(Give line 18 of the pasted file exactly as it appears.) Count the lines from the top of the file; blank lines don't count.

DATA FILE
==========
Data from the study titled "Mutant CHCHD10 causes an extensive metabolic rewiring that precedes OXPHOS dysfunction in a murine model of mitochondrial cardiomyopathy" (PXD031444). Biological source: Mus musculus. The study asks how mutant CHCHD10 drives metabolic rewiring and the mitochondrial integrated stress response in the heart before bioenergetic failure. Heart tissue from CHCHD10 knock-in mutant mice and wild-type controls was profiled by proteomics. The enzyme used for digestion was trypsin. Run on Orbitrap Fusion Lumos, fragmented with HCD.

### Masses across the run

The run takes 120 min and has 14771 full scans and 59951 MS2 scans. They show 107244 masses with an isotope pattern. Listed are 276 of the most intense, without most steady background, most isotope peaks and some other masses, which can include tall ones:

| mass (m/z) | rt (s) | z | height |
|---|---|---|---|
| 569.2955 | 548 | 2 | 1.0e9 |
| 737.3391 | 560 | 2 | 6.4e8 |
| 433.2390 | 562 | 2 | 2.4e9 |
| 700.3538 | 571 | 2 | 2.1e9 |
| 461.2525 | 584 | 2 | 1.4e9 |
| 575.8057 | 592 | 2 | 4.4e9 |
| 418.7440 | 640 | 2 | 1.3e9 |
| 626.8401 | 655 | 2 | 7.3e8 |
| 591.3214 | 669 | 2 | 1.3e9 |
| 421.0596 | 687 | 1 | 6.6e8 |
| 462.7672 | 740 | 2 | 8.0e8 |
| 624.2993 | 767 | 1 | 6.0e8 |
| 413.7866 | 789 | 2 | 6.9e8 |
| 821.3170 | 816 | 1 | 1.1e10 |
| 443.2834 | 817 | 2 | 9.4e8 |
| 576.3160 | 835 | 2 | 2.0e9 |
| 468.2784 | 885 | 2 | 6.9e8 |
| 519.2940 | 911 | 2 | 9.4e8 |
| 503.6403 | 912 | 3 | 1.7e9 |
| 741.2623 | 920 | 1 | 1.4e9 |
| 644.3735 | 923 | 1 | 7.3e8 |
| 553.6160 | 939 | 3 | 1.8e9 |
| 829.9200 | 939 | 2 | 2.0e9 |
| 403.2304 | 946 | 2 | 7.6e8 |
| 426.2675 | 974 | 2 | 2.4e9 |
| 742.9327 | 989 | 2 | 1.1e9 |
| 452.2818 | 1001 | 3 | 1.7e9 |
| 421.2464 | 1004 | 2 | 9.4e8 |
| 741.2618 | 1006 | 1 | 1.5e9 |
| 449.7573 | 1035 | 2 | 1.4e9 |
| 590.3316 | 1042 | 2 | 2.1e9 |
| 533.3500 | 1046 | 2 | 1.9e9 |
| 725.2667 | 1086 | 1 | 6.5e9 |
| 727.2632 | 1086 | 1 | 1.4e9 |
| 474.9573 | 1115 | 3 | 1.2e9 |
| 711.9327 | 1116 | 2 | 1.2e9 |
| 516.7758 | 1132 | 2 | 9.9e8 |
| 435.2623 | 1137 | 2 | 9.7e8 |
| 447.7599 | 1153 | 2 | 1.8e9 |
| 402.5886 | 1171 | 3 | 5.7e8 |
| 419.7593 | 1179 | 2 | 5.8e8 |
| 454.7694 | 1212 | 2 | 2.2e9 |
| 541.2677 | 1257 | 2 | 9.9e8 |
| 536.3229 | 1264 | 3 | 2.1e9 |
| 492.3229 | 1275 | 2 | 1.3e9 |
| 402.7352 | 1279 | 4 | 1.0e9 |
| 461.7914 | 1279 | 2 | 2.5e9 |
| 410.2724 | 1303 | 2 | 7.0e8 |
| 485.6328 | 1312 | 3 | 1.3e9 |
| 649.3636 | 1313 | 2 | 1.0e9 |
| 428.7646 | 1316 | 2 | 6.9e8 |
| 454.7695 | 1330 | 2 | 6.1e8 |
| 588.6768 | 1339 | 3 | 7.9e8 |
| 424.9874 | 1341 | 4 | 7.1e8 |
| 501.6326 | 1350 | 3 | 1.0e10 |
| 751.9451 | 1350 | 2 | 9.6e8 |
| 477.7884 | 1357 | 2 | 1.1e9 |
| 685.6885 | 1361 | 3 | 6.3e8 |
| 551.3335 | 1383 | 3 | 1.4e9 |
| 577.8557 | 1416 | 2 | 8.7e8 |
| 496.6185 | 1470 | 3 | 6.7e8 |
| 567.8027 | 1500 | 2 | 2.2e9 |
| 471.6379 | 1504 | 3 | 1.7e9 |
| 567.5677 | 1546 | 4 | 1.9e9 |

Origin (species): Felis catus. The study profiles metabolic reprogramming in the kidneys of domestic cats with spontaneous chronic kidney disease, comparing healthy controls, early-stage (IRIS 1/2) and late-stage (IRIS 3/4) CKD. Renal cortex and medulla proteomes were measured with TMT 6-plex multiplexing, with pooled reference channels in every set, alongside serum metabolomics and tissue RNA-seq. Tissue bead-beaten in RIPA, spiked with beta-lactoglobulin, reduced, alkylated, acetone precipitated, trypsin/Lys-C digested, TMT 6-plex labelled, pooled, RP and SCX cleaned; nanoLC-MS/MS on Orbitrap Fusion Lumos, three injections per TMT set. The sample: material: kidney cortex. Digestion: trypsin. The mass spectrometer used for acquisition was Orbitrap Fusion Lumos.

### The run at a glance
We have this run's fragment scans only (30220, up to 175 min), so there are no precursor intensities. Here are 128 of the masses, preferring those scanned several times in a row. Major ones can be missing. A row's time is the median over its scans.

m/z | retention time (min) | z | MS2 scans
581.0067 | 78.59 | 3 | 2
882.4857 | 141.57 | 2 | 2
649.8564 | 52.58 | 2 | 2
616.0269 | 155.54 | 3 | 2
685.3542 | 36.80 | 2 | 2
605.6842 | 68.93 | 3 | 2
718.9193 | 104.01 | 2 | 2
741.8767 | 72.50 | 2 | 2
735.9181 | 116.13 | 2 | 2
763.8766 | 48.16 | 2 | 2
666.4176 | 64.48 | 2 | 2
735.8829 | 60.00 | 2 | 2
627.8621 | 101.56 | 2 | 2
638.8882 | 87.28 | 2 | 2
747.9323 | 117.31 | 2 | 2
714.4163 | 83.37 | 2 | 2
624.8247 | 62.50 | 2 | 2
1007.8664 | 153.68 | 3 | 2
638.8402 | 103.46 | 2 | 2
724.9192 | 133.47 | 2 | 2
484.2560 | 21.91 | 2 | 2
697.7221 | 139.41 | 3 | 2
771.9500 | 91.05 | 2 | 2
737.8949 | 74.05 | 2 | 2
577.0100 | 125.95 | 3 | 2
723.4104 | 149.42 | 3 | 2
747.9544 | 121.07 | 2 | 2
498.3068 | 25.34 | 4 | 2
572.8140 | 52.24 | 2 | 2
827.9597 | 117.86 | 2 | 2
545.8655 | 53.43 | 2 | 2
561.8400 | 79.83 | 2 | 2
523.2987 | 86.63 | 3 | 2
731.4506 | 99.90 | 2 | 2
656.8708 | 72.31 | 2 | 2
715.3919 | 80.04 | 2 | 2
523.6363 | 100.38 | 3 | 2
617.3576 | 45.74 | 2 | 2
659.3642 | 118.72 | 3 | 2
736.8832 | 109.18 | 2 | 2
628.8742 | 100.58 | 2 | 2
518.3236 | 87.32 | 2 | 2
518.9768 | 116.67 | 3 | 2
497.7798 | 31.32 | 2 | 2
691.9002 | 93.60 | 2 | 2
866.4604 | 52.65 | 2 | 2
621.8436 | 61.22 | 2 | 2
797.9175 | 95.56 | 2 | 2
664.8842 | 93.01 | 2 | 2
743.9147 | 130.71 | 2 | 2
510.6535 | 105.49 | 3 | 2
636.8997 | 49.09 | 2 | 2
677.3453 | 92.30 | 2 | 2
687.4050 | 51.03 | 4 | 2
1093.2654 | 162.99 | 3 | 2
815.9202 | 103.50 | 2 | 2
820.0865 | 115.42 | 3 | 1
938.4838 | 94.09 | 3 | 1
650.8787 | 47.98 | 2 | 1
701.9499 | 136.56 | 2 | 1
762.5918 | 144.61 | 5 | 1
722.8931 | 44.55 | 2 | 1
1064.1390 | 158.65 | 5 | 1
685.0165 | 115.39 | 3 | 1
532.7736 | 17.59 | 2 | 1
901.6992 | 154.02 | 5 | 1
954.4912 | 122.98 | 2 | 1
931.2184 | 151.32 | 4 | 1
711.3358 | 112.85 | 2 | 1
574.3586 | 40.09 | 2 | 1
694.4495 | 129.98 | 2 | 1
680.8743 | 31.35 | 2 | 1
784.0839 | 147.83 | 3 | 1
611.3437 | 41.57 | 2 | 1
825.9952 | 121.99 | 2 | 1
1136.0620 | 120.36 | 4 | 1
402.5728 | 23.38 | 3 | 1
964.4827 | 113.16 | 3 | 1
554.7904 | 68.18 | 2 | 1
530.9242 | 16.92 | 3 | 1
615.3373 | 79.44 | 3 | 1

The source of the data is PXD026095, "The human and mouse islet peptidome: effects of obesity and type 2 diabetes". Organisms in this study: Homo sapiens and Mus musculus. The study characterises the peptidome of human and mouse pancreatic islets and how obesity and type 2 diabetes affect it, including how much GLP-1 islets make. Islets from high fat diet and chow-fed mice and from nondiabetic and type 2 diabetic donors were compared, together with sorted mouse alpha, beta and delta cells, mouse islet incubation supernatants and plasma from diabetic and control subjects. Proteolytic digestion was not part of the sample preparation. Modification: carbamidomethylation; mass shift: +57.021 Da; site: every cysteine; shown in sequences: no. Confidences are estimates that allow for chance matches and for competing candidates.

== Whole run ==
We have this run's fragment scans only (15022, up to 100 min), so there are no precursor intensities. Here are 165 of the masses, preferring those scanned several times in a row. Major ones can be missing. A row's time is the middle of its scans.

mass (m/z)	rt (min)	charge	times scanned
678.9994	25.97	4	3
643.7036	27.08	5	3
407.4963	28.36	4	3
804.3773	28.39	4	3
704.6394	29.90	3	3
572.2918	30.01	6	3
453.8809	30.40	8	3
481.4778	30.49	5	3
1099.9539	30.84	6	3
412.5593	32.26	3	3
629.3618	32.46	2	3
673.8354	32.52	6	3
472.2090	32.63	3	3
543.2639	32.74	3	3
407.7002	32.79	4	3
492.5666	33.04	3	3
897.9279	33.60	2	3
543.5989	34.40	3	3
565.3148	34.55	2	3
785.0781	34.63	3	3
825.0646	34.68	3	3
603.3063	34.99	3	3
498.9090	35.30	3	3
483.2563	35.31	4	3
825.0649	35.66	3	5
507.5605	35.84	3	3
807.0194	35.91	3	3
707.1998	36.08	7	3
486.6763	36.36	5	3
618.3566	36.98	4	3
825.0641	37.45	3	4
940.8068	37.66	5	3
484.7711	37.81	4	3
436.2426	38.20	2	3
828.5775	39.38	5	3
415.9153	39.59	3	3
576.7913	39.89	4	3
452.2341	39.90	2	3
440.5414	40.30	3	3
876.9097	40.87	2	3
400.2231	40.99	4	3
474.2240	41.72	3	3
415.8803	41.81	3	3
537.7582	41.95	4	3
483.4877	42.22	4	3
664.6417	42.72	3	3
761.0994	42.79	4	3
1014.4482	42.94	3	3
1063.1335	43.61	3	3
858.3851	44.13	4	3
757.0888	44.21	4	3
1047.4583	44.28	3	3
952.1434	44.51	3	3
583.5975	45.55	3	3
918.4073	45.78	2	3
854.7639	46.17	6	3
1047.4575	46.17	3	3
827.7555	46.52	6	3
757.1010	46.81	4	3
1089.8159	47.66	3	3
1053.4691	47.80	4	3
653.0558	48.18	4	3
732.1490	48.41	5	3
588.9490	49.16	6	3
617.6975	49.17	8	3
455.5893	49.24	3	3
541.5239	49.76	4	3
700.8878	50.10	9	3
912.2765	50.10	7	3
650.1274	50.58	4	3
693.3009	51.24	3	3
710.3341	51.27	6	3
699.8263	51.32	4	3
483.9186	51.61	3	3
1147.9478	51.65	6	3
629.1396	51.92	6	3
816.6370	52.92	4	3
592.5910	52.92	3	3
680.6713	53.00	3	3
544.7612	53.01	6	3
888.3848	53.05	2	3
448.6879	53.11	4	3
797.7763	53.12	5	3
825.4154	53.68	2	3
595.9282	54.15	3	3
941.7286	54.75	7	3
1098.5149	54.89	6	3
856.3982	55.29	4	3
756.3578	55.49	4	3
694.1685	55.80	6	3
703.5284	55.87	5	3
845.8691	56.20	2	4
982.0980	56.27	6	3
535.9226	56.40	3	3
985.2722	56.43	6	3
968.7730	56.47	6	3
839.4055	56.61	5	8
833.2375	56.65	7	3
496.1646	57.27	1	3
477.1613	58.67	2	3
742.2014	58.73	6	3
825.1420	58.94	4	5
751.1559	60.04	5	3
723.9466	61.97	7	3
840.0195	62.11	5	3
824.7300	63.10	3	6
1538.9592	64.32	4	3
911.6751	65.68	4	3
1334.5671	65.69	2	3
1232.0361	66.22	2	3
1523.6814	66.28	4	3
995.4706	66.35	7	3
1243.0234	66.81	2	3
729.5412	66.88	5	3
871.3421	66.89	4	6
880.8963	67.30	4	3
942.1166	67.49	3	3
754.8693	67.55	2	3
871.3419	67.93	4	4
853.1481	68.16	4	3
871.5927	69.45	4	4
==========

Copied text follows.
| 413.7866 | 789 | 2 | 6.9e8 |